I know that these are not amazing world changing events..but they do make me stop and think about those things that are here today and gone tomorrow.

Maybe the whole quest of the photographer is to find that history..whether it be a big important event or even a small time never to happen again.

Maybe my desire as a child to be an archaeologist or travel to space as an astronaut is now being let loose in a quest for daily history..places, people, animals that appear and maybe never are seen the same way again..

I wonder what history you saw today..that maybe nobody else did.. i bet if you think about it you may surprise yourself at the uniqueness of your everyday life.


A single drop seen by only me..makes it no less beautiful or important than if the world stood in wonder.

A single drop seen by only me..makes it no less beautiful or important than if the world stood in wonder. Bev Green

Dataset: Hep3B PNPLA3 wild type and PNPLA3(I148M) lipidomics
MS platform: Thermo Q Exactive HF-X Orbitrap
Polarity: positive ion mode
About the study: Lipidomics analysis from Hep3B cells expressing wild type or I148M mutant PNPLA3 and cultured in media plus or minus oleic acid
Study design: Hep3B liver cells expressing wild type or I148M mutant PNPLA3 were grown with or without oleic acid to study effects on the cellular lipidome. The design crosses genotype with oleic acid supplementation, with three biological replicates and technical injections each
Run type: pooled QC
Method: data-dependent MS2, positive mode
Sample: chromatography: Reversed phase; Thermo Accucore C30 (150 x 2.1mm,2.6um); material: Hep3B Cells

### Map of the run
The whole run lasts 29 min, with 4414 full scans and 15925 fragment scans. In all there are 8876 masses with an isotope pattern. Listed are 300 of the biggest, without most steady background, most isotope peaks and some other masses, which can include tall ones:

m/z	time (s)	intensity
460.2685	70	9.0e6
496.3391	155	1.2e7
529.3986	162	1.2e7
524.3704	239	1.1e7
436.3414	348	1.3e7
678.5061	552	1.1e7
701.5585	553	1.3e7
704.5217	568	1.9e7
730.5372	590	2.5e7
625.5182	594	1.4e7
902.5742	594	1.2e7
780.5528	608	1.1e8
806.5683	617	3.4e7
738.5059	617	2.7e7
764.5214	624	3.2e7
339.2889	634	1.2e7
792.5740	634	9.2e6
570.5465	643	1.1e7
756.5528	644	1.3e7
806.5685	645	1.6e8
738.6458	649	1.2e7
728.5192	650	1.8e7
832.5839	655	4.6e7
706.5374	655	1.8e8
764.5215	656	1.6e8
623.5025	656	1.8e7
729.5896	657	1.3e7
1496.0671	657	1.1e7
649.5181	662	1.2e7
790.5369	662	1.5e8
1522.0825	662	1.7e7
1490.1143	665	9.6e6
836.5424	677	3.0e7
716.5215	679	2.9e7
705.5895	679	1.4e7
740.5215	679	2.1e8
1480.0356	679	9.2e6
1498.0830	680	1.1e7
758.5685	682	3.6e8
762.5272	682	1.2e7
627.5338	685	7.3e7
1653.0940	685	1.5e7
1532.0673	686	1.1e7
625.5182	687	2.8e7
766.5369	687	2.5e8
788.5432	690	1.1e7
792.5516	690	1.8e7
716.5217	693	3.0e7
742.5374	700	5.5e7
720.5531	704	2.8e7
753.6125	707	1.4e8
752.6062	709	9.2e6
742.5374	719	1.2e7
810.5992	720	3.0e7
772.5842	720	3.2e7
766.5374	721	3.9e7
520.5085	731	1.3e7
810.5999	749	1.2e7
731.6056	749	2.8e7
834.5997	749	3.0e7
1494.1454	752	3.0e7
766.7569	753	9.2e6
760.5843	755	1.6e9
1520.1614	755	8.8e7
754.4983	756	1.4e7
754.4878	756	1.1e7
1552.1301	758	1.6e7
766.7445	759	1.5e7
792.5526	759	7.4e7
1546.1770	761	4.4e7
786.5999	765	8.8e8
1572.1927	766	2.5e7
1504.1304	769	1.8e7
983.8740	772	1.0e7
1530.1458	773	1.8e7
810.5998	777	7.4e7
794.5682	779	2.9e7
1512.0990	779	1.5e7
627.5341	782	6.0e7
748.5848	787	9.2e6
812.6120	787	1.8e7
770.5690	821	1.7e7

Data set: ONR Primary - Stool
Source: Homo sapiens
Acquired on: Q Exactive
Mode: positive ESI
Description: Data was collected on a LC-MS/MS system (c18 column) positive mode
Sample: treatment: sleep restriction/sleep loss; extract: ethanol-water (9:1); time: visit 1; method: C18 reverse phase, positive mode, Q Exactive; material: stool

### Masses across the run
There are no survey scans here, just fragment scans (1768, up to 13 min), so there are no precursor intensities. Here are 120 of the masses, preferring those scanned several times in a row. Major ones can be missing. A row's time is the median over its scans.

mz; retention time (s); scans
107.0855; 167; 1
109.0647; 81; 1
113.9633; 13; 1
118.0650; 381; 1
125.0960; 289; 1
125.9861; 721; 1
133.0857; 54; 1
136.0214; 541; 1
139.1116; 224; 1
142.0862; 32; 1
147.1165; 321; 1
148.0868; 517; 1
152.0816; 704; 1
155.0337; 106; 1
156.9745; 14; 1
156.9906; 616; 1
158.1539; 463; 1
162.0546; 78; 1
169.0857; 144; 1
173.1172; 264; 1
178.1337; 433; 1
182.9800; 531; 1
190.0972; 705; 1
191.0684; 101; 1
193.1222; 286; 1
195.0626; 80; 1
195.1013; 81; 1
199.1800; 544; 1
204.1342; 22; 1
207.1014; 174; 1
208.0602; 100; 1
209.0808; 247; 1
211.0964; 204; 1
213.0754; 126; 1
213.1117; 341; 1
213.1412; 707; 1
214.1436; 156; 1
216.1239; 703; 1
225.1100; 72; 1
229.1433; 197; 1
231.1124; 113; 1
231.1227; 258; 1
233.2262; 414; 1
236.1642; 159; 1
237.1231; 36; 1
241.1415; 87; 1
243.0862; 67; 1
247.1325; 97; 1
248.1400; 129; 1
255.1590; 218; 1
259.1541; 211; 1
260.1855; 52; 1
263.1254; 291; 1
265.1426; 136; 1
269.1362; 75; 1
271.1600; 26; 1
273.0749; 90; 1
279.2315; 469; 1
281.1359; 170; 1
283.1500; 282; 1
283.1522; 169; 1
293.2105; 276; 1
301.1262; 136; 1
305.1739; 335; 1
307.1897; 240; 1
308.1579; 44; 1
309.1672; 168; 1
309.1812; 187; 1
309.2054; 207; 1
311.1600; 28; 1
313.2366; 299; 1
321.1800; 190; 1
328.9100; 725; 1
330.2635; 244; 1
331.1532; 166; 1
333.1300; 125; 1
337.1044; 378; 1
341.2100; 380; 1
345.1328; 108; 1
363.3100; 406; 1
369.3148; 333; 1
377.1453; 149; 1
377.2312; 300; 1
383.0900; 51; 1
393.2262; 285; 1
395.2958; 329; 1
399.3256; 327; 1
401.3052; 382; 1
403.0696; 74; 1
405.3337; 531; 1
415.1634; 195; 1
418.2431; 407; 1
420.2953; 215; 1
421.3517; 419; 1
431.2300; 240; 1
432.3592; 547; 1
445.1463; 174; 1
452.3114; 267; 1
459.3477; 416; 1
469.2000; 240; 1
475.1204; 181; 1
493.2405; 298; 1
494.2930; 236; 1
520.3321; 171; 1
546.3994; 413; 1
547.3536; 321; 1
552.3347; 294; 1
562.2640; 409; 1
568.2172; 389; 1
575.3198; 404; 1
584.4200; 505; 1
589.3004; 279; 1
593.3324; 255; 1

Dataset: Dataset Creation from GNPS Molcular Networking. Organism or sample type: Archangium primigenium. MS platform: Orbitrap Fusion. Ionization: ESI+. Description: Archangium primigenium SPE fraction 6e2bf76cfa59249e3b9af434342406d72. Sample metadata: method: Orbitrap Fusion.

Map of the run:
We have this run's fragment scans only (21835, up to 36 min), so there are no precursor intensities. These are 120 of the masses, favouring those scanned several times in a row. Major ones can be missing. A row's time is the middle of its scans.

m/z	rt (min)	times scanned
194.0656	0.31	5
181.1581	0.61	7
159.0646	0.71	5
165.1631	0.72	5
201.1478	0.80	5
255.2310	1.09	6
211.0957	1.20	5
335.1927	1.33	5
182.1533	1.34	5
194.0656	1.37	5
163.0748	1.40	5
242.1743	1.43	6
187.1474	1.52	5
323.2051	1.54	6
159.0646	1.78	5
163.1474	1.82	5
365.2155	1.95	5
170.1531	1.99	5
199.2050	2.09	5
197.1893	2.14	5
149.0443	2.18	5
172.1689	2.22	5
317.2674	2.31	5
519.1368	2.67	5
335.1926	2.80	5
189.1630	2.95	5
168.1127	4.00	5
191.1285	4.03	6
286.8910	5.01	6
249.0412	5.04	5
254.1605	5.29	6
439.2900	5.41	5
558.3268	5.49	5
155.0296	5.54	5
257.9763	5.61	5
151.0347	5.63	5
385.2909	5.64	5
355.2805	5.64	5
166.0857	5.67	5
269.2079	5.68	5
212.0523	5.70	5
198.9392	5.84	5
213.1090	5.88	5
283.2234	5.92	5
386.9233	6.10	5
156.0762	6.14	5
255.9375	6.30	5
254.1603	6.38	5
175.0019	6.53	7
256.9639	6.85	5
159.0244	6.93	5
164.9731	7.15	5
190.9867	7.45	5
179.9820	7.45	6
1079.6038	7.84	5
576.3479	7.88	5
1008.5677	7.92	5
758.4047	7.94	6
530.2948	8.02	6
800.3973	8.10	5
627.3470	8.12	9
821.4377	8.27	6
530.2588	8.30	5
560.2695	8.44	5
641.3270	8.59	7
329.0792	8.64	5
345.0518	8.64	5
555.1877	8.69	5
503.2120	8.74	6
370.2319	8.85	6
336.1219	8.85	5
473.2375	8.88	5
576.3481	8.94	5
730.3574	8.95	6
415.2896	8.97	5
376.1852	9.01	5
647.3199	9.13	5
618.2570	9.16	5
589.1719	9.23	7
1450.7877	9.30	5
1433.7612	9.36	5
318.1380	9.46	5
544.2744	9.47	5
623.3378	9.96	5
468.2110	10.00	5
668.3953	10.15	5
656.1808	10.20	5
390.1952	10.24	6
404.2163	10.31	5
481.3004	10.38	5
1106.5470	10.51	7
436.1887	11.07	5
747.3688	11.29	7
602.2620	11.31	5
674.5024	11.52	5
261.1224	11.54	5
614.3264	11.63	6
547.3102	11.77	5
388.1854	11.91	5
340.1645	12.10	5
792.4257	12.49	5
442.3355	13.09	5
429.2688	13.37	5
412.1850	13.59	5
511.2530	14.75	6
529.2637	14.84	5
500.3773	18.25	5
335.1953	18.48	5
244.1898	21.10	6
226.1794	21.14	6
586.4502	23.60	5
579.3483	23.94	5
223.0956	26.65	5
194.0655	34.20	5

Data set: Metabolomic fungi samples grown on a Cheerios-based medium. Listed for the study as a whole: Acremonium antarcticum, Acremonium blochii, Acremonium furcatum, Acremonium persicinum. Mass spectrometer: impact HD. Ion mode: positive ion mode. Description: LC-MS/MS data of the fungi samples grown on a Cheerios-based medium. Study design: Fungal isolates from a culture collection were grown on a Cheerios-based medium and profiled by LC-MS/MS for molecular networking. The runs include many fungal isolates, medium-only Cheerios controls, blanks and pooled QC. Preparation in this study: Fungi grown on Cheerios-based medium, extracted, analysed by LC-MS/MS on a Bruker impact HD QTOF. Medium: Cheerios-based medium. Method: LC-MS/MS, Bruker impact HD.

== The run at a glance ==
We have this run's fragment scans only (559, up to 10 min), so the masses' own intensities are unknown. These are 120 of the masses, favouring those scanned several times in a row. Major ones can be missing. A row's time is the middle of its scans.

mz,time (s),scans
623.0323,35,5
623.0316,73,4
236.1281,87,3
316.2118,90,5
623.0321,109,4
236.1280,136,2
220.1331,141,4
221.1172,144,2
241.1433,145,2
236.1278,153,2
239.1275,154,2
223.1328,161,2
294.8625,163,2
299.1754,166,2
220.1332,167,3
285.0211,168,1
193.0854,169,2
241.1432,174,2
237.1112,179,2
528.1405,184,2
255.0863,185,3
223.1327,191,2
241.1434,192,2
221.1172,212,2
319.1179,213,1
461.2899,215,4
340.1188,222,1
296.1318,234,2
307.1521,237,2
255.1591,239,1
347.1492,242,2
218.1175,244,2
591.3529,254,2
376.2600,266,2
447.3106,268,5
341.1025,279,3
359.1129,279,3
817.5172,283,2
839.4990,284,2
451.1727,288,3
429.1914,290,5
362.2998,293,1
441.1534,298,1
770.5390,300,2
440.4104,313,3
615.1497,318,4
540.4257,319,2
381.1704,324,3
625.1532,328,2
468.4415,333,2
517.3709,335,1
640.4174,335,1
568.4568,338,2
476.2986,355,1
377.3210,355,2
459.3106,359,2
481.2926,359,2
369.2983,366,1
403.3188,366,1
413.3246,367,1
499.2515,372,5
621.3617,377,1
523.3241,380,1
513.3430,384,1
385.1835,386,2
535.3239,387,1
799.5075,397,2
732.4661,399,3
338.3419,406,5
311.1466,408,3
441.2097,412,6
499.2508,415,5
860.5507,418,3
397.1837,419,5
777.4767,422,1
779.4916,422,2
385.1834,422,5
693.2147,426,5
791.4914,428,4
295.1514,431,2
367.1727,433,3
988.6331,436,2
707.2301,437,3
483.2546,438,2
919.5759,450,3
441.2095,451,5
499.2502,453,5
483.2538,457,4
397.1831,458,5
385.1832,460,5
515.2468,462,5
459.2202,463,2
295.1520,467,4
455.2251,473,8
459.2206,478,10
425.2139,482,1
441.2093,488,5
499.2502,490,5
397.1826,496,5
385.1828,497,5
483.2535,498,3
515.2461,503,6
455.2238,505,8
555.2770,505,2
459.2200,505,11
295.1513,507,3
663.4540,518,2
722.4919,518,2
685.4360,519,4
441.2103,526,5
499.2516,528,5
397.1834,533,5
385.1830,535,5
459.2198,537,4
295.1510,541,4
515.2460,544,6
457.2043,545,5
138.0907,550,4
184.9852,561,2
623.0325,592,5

58 thoughts on “Every photograph is history

  1. I’m with you, it’s “just” a tree… but we always miss a thing when we see this place… and you caught that moment with your cam, as the tree was still there, so you know how that places looked once… and yes, that’s making history via nikon or canon :o)

    Liked by 1 person

  2. I think you have a better eye for capturing uniqueness and one-of-a-kind events than Mom. She just deleted 18 identical pictures of me taking 18 identical street naps on different days from her phone. And she left another 18, in case she needs them. Cute, but not unique!

    Love and licks,